Why do you need a will

Fun With Wills

I wrote my will last night. Didn’t quite finish it, but came close. I am not ill or feeling particularly morose. I simply have been putting it off for ages and finally surrendered to the task. I have been the executor of two estates thus far and one would think that after those experiences and the chaos involved in poorly constructed estate planning, that it would have prompted me sooner, but I simply viewed the chore to be exactly that… a chore and boring.

However, once I actually sat down and started the process, having logged onto one of those “Will-O-Matic” sites that abound on the net, I found it to be actually quite entertaining. What a great opportunity. For $19.00 I can say whatever I want, make whatever demands that I choose, and the law says that my executors have the obligation to listen to my nonsense and carry out my wishes no matter how ridiculous if they want to get paid.

Now while I have a knack for living well, I am not a rich man. My insurance will afford my wife the standard ability to “survive me” (in more ways than one when you think about it), becoming another one of those widows who is tearfully described in the obituaries and eulogies as devastated by my passing while she fills out the travel forms on Expedia and I deny her none of it. She put up with me. She deserves it.

But that aside, I have not much in the way of a fortune to leave behind. No bequests to build new libraries at any universities, no endowments to educate the deprived, no legacy that will save the Northern Myopic Bog Owl or enough to have my name engraved on one of those well ignored benefactor plaques you see in museums, theaters and on restored park benches. No, I have enough to throw a party and to keep my kids from a future of trailer parks and shopping at Thursday “Check Day” specials at Wal-mart, but that’s about it. Outside of my stuff.

My stuff. Often times I bumble about my house looking for “something” only to end up finding another “something” that I was looking for in a previous bumbling, but could never find at the time but now of course I do… long after I made do with a different “something” that I found, and finally become determined in my frustration that I really will get rid of everything in one massive yard sale and start all over again. Yes, I will! But of course, I make do with the alternate “something” and never get around to it. Death however clears this up quite nicely. Not only do other people have to figure out what to do with one’s stuff, but in a will, one gets to make a special list of special “somethings” that you want to give to very special people.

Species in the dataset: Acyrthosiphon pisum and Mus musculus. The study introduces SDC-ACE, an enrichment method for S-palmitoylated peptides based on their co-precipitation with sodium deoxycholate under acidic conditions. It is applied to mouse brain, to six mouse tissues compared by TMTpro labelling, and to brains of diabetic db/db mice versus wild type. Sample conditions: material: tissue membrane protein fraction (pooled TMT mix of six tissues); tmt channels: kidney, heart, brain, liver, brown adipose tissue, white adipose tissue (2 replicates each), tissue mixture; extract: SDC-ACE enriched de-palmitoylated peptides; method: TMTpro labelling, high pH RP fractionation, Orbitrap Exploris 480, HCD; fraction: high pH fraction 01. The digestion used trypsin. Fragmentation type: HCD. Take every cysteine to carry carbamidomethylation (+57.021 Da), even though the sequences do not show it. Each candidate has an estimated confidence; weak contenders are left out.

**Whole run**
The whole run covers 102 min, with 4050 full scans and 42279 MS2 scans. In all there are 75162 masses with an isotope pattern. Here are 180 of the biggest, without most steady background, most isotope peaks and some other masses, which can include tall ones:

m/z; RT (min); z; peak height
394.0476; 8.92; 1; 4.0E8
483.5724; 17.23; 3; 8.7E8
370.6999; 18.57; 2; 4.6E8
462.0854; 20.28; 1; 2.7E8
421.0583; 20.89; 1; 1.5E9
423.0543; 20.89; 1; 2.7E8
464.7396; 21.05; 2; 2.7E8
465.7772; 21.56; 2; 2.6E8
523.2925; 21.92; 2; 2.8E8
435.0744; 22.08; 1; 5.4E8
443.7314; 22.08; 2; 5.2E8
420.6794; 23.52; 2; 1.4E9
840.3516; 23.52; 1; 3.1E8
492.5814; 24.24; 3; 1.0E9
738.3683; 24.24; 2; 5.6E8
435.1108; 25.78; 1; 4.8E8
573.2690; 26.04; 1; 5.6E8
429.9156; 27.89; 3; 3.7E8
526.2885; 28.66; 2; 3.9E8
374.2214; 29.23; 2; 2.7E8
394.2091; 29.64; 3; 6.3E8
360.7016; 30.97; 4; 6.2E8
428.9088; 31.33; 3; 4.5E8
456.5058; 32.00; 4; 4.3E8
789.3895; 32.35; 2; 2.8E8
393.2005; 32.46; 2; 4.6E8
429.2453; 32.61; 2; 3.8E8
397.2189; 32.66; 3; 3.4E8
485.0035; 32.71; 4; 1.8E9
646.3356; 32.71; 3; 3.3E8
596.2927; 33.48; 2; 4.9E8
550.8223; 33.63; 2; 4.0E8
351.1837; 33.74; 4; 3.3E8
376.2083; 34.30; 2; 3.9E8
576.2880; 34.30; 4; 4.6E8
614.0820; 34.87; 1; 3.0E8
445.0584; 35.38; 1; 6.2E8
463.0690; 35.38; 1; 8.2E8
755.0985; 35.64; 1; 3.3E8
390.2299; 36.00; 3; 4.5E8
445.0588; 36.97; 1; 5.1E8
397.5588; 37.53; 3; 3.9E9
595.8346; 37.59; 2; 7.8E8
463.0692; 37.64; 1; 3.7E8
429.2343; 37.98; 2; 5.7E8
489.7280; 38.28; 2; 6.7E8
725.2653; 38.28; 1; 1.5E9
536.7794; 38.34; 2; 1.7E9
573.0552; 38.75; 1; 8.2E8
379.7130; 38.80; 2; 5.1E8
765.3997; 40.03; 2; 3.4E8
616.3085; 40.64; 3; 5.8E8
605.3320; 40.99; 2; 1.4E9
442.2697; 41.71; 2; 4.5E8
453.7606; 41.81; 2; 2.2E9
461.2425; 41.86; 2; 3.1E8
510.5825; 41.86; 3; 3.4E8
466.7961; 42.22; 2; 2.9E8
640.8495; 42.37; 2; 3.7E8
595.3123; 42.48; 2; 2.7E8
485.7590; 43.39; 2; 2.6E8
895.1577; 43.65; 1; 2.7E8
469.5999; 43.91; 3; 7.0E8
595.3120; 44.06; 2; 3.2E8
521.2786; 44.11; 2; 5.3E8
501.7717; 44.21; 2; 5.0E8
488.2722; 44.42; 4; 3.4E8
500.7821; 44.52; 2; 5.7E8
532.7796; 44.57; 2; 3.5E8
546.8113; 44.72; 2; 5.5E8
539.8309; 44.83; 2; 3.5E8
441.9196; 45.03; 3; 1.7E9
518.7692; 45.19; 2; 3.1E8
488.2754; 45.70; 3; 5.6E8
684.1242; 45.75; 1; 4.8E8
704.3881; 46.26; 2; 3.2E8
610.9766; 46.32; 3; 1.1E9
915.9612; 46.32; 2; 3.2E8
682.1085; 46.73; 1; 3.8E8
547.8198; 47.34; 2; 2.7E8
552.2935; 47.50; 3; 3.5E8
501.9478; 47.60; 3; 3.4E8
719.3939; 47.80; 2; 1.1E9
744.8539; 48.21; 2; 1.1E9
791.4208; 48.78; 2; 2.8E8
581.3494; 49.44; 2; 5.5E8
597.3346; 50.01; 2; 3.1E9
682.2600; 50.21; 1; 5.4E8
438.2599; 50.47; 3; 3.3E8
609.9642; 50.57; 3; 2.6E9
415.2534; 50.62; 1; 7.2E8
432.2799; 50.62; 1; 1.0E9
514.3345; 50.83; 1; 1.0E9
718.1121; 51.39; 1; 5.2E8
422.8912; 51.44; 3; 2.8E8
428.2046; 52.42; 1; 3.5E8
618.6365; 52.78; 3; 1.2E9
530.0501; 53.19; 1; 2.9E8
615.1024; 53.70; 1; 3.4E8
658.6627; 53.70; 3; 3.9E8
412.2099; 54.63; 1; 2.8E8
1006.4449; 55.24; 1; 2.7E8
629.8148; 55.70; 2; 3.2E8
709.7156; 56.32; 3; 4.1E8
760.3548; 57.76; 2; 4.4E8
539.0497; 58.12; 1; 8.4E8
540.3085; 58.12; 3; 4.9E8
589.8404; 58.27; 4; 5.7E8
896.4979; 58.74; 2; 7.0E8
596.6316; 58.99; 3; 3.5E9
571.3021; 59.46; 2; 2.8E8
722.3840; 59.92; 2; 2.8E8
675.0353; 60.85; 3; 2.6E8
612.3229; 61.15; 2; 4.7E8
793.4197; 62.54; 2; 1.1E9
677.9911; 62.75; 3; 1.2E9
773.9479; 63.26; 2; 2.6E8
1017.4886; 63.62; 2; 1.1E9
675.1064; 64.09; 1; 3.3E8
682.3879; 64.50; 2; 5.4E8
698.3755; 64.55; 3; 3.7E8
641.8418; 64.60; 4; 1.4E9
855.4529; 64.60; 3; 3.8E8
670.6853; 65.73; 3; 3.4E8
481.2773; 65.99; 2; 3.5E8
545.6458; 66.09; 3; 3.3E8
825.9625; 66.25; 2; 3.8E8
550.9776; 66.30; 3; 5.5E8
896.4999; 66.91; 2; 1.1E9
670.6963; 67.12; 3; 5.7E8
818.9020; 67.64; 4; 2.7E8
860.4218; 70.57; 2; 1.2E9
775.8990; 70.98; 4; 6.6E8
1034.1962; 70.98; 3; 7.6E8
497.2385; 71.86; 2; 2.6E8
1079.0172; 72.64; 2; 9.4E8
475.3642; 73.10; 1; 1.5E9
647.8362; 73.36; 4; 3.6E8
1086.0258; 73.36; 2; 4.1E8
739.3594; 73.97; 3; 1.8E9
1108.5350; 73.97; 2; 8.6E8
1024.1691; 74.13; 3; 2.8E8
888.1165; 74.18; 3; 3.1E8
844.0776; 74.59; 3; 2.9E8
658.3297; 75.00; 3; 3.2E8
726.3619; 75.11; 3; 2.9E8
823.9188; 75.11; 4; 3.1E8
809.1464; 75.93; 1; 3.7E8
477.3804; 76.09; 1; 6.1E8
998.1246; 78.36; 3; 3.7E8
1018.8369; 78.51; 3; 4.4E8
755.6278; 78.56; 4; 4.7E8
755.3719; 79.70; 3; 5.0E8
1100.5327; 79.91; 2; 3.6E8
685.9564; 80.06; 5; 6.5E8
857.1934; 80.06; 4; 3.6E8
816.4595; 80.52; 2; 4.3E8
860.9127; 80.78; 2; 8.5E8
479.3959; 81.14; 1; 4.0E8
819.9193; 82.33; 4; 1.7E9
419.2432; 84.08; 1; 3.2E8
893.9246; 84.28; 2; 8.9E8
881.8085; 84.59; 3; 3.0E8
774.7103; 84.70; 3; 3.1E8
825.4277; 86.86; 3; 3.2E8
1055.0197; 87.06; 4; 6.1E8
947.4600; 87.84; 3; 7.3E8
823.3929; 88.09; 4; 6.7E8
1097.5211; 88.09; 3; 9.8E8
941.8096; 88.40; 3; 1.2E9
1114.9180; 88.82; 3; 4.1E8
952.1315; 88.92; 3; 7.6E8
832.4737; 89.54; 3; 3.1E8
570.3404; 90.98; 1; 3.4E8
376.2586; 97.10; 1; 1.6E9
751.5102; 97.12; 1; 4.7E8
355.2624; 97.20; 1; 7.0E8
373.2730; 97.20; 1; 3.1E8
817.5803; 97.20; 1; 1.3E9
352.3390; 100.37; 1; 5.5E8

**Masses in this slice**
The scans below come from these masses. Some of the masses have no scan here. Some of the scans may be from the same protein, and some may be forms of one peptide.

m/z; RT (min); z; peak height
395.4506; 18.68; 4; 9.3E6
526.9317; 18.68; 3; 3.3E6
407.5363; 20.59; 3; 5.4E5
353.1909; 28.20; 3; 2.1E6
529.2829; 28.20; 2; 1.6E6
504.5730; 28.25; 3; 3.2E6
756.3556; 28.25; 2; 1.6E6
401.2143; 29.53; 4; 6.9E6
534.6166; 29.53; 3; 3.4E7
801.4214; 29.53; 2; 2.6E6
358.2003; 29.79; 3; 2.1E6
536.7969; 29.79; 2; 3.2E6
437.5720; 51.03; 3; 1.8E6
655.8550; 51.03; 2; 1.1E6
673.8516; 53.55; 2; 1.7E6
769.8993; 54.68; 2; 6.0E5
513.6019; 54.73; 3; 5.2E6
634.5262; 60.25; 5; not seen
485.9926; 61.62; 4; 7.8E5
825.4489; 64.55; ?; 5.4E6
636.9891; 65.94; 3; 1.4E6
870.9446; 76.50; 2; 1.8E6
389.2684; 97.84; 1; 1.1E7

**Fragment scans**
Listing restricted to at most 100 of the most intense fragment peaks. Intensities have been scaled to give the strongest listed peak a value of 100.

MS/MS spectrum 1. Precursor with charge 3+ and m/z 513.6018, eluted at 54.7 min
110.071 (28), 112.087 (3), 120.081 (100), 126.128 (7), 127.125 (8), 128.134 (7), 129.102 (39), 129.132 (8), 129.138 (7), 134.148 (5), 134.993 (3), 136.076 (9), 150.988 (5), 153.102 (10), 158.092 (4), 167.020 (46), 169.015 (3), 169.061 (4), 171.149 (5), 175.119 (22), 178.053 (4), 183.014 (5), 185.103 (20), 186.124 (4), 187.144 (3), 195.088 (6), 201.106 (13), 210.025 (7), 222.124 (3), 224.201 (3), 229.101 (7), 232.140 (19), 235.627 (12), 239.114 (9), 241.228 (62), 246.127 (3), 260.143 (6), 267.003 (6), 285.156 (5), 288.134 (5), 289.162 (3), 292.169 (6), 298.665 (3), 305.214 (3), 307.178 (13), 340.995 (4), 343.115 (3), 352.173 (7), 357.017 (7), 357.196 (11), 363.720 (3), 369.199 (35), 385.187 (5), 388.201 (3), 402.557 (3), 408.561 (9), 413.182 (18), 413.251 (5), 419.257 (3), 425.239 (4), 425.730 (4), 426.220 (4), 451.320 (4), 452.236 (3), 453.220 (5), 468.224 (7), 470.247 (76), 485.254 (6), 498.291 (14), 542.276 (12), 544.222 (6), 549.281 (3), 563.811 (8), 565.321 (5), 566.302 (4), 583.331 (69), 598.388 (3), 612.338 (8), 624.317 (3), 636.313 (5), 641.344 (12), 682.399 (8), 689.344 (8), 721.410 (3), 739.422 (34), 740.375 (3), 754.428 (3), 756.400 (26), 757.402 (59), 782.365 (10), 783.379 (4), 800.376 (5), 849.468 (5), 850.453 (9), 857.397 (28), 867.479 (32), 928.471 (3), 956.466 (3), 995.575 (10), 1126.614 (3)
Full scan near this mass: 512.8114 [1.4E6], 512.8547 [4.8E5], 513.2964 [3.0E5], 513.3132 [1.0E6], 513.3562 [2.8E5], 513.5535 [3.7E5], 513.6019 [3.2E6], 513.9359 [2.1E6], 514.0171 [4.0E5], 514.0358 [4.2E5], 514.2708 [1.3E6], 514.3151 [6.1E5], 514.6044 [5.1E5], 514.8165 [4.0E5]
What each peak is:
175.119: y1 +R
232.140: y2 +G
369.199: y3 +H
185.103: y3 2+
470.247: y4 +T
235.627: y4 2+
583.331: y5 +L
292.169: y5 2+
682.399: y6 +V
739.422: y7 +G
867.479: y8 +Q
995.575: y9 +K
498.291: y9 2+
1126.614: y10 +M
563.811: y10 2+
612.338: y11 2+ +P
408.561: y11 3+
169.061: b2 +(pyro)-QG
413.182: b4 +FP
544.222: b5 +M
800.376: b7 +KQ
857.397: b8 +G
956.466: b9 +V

“To my brother JR” (my father was actually watching ‘Dallas’ when he was born what an idiot) “I leave my lawn bag full of wine-corks. To my dear sister I leave my collection of antique cocaine spoons. To my beloved cousin Frank, I leave my autographed napkin from Joe Terwilliger runner up in the 1997 Nathan’s Hot Dog Eating Contest. To my unfortunate cousin Velma who lost both arms in that one-in-a-million-chance dodge ball accident, I leave my guitar picks”, etc., etc., etc.

This section of my will I found was a great way to get rid of my crap and stamp it with some sort of holy significance, thereby forcing the receiver to have to hang onto it in the off chance that one of my other kin visits them afterwards and asks “Hey, where did you put that set of mismatched Ford hubcaps that Cousin Doug left to you? I always thought they were really, really cool!” Most people would say “I threw that crap out.” But not my family, oh no. They’d be wracked with guilt. I was having a blast.

Now while the filling out of the particulars my name, address, date of birth, blah, blah, blah was of course boring as all get out, and my embarrassment at having to actually look up the years of my children’s births was very disconcerting (fortunately I was alone so no one could berate me for being a completely self involved and thoughtless parent, which of course I am and my children all know it), and while the glee I took in disposing of my treasured items to my survivors was a balancing factor, nothing prepared me for the fun I had when it came to outlining what I wanted done with my remains. What an opportunity! They actually had to try to do whatever I said for a change! And, the best part was, I wouldn’t be around for them to argue with me about it.

I quickly moved beyond being buried in my car with the radio on, having my ashes sealed into a jukebox or shot out of a cannon, or having my body all dressed up like Big Chief Thundercloud and forcing my friends and family to sit through a full Iroquios death ceremony complete with drums, war paint and a chorus line of screaming tribesmen direct from the Discovery Channel all of that had been done. And anyone who knows me, knows well that I would literally rise from my own ashes and proceed to get violently ill at the thought of some hippie nonsense like burying my ashes underneath a tree, or scattering them over the rutting territory of the Colorado Flatulent Elk or some such. No, not for me thank you. I came up with the idea of having my ashes mixed with concrete and molded into garden gnomes, but I feared that it was not original enough and I did not want to end up in some third generation kin’s yard sale. No, I had to think about this deeply. Seriously.

So far I know I am throwing a party that will get everyone tossed out of the funeral home. Hopefully the police will arrive with water cannon. I also know that I will not end up in Lot 6, Row 144 next to “Wilber Vebelfester – Beloved Father & Adulterer.” I will be well dressed, but in what I am not certain. A kilt? A little chemise Alice Roi number? Fireworks? Acrobats and jugglers? A dwarf tossing contest? I’m still working out the details. Who knew that death could be so much fun?

Thanks for stopping by.